The Pacific Coast of the Americas linked Pre-Columbian complex societies from Mexico to Peru, facilitating exploration, communication, and transportation in a way that terrestrial routes could not match. Yet West Mexico, the Isthmo-Colombian Area, and Ecuador, with their great stretches of coastline, were marginalized by the definition of the Mesoamerican and Andean culture areas in the 1940s. Waves of Influence seeks to renew the inquiry into Pacific coastal contacts and bring fresh attention to connections among regions often seen as isolated from one another.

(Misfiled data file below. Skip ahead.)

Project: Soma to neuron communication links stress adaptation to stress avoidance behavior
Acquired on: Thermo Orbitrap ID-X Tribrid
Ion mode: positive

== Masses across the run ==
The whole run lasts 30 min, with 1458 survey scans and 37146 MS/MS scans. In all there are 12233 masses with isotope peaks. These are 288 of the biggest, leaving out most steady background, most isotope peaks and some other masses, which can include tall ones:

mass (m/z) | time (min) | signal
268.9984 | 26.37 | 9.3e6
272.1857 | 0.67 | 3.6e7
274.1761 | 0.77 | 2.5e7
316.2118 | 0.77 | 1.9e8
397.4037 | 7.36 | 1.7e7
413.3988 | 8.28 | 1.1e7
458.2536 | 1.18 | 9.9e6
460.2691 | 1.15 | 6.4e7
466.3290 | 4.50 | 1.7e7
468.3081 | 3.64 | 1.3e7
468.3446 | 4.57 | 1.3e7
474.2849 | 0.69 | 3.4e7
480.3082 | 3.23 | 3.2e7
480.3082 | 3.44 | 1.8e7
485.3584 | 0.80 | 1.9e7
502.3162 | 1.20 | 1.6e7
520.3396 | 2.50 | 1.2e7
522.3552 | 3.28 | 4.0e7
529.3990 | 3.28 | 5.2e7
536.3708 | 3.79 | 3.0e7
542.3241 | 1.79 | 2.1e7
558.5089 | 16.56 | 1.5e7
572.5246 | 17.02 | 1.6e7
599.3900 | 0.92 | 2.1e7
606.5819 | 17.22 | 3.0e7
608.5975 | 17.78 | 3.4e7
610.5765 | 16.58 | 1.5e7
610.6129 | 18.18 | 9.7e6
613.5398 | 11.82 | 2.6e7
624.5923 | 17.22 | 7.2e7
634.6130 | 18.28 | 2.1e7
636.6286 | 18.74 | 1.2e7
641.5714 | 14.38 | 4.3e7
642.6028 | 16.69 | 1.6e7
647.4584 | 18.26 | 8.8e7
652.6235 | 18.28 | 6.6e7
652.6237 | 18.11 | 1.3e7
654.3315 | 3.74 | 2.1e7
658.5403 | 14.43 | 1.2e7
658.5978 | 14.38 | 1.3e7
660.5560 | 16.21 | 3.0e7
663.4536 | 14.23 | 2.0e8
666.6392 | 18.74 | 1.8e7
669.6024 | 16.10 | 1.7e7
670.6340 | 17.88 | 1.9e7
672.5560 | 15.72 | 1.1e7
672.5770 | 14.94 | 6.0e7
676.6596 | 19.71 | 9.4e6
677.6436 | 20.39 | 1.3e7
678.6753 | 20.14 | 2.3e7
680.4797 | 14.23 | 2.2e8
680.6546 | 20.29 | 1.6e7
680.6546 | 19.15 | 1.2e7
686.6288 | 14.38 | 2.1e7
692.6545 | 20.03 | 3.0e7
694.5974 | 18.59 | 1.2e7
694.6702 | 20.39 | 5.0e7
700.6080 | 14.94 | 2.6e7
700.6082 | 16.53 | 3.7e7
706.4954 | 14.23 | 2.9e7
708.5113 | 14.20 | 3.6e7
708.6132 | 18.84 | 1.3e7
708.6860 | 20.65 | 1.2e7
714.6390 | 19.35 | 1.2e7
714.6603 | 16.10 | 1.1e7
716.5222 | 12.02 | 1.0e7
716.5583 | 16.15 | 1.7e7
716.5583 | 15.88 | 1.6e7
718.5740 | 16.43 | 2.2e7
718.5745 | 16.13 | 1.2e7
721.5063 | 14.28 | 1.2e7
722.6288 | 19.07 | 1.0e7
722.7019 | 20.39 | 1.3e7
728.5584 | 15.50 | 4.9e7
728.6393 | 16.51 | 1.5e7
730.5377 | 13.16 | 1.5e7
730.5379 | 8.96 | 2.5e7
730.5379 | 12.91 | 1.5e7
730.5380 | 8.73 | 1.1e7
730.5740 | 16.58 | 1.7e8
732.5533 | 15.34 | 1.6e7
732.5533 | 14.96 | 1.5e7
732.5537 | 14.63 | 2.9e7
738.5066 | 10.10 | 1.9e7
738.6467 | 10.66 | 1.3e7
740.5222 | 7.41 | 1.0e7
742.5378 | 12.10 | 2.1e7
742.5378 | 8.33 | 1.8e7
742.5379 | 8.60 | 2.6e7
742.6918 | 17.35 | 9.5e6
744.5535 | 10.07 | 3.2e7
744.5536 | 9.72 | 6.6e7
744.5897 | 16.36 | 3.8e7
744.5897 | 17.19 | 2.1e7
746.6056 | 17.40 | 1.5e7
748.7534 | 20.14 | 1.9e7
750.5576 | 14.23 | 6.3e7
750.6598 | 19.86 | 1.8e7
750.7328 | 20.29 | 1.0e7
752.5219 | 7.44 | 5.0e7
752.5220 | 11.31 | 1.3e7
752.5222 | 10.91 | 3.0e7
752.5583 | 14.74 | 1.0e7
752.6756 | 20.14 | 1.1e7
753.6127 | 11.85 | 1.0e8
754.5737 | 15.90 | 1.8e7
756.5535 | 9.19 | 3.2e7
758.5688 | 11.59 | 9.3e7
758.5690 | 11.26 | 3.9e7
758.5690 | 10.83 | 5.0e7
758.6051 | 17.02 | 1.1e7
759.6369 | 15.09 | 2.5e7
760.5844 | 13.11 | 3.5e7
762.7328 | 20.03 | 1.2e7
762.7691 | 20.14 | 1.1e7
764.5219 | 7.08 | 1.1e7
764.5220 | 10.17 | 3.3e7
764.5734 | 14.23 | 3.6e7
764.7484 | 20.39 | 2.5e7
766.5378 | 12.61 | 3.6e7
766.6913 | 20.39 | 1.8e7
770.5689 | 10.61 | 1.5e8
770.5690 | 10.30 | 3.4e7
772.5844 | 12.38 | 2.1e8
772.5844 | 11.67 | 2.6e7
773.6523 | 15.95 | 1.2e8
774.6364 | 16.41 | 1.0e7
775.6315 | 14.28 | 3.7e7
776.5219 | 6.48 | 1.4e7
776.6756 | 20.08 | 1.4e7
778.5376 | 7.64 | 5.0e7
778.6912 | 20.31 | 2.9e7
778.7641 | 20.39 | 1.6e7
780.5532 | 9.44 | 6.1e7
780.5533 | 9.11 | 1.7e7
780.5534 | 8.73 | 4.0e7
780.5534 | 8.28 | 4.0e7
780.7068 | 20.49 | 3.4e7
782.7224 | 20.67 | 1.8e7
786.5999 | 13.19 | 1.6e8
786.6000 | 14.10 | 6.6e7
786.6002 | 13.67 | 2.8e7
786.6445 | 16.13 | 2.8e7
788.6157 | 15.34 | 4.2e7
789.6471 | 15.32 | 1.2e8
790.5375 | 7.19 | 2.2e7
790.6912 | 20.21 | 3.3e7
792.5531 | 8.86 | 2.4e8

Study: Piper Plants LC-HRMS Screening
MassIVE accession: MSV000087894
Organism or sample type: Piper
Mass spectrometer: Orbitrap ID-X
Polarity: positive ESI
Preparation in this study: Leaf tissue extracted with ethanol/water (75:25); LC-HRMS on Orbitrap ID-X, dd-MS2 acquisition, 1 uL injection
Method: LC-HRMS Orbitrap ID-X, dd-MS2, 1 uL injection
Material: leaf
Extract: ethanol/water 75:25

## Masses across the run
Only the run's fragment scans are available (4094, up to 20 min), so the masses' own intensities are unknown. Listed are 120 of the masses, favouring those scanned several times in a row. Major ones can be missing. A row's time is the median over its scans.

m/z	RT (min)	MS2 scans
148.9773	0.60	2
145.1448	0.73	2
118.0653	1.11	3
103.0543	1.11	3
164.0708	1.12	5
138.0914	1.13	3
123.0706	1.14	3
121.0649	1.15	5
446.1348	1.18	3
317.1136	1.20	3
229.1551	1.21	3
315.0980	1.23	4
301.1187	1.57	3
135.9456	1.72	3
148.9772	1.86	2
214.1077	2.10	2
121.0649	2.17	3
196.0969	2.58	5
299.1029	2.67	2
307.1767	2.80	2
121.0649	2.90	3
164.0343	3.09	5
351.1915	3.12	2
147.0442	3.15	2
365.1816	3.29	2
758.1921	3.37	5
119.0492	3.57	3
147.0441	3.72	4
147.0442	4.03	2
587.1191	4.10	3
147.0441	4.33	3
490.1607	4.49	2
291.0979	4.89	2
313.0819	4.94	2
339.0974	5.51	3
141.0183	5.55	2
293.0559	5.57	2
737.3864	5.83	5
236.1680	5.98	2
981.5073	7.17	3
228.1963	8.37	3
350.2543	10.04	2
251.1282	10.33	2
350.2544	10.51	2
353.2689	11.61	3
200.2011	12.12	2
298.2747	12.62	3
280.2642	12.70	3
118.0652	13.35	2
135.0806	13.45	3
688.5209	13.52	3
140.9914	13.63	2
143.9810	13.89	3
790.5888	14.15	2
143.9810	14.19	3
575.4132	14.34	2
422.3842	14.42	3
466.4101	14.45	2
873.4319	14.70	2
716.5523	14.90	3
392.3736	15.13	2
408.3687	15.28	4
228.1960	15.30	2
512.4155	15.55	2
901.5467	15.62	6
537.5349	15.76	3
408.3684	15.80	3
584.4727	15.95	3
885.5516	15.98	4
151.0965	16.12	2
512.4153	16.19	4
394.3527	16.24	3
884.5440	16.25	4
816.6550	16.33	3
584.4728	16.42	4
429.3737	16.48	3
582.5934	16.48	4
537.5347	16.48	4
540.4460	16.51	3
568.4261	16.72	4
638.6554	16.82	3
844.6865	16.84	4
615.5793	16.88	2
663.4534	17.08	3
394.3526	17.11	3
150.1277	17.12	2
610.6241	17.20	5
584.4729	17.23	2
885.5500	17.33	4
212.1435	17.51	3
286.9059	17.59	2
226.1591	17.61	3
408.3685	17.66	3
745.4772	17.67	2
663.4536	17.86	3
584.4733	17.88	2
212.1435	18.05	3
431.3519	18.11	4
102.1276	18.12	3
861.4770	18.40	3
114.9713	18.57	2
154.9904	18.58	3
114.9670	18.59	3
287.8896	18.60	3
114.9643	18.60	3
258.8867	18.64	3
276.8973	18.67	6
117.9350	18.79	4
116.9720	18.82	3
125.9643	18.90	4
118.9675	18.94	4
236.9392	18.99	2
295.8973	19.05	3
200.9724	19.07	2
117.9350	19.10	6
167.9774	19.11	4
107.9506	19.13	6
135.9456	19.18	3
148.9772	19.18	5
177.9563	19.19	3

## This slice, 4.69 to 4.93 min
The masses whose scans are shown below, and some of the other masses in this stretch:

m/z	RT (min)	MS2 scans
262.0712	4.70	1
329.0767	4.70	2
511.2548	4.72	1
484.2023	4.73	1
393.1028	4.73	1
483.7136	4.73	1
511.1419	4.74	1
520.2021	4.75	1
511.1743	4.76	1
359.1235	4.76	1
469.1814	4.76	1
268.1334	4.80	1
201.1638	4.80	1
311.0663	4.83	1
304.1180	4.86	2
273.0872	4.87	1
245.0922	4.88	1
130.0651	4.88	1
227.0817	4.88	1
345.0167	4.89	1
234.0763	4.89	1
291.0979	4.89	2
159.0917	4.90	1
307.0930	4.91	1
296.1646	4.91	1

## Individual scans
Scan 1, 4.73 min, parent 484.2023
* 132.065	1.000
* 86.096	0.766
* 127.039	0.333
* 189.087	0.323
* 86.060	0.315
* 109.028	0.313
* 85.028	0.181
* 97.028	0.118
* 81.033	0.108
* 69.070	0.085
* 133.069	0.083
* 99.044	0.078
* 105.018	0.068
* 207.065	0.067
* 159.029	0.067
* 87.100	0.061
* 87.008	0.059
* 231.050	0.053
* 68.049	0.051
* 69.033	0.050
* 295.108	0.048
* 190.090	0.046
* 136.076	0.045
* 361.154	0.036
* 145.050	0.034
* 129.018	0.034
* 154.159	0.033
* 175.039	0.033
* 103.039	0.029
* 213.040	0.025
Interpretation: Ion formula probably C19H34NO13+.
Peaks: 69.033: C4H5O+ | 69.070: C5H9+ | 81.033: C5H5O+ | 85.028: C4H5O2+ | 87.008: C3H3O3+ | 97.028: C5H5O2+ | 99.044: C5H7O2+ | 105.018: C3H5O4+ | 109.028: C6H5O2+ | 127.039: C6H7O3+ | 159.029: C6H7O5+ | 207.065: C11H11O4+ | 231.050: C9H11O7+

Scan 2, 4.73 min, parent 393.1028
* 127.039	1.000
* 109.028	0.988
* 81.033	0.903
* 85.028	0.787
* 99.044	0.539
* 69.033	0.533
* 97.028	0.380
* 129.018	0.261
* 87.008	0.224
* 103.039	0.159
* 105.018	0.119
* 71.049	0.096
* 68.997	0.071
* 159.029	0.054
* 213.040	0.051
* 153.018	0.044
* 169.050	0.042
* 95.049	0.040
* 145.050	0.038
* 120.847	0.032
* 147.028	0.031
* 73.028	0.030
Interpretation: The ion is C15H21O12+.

This volume reassesses the evidence for Pre-Columbian maritime contacts along the Pacific Coast, from western Mexico to northwestern South America. The authors draw upon recent models of globalization, technological style, and ritual commensality alongside methods such as computer simulation, iconographic analysis, skeletal studies, and operational chains. No single model can characterize the coastal network over 4,000 km of coastline and over 4,000 years of interaction, and authors present individual case studies to demonstrate how each region participated in its own distinct networks. Essays address the difficulty of maritime movement, the transfer of crops, technology, and knowledge, the identification of different modalities of contact, and the detection of important nodes and social actors within the coastal network.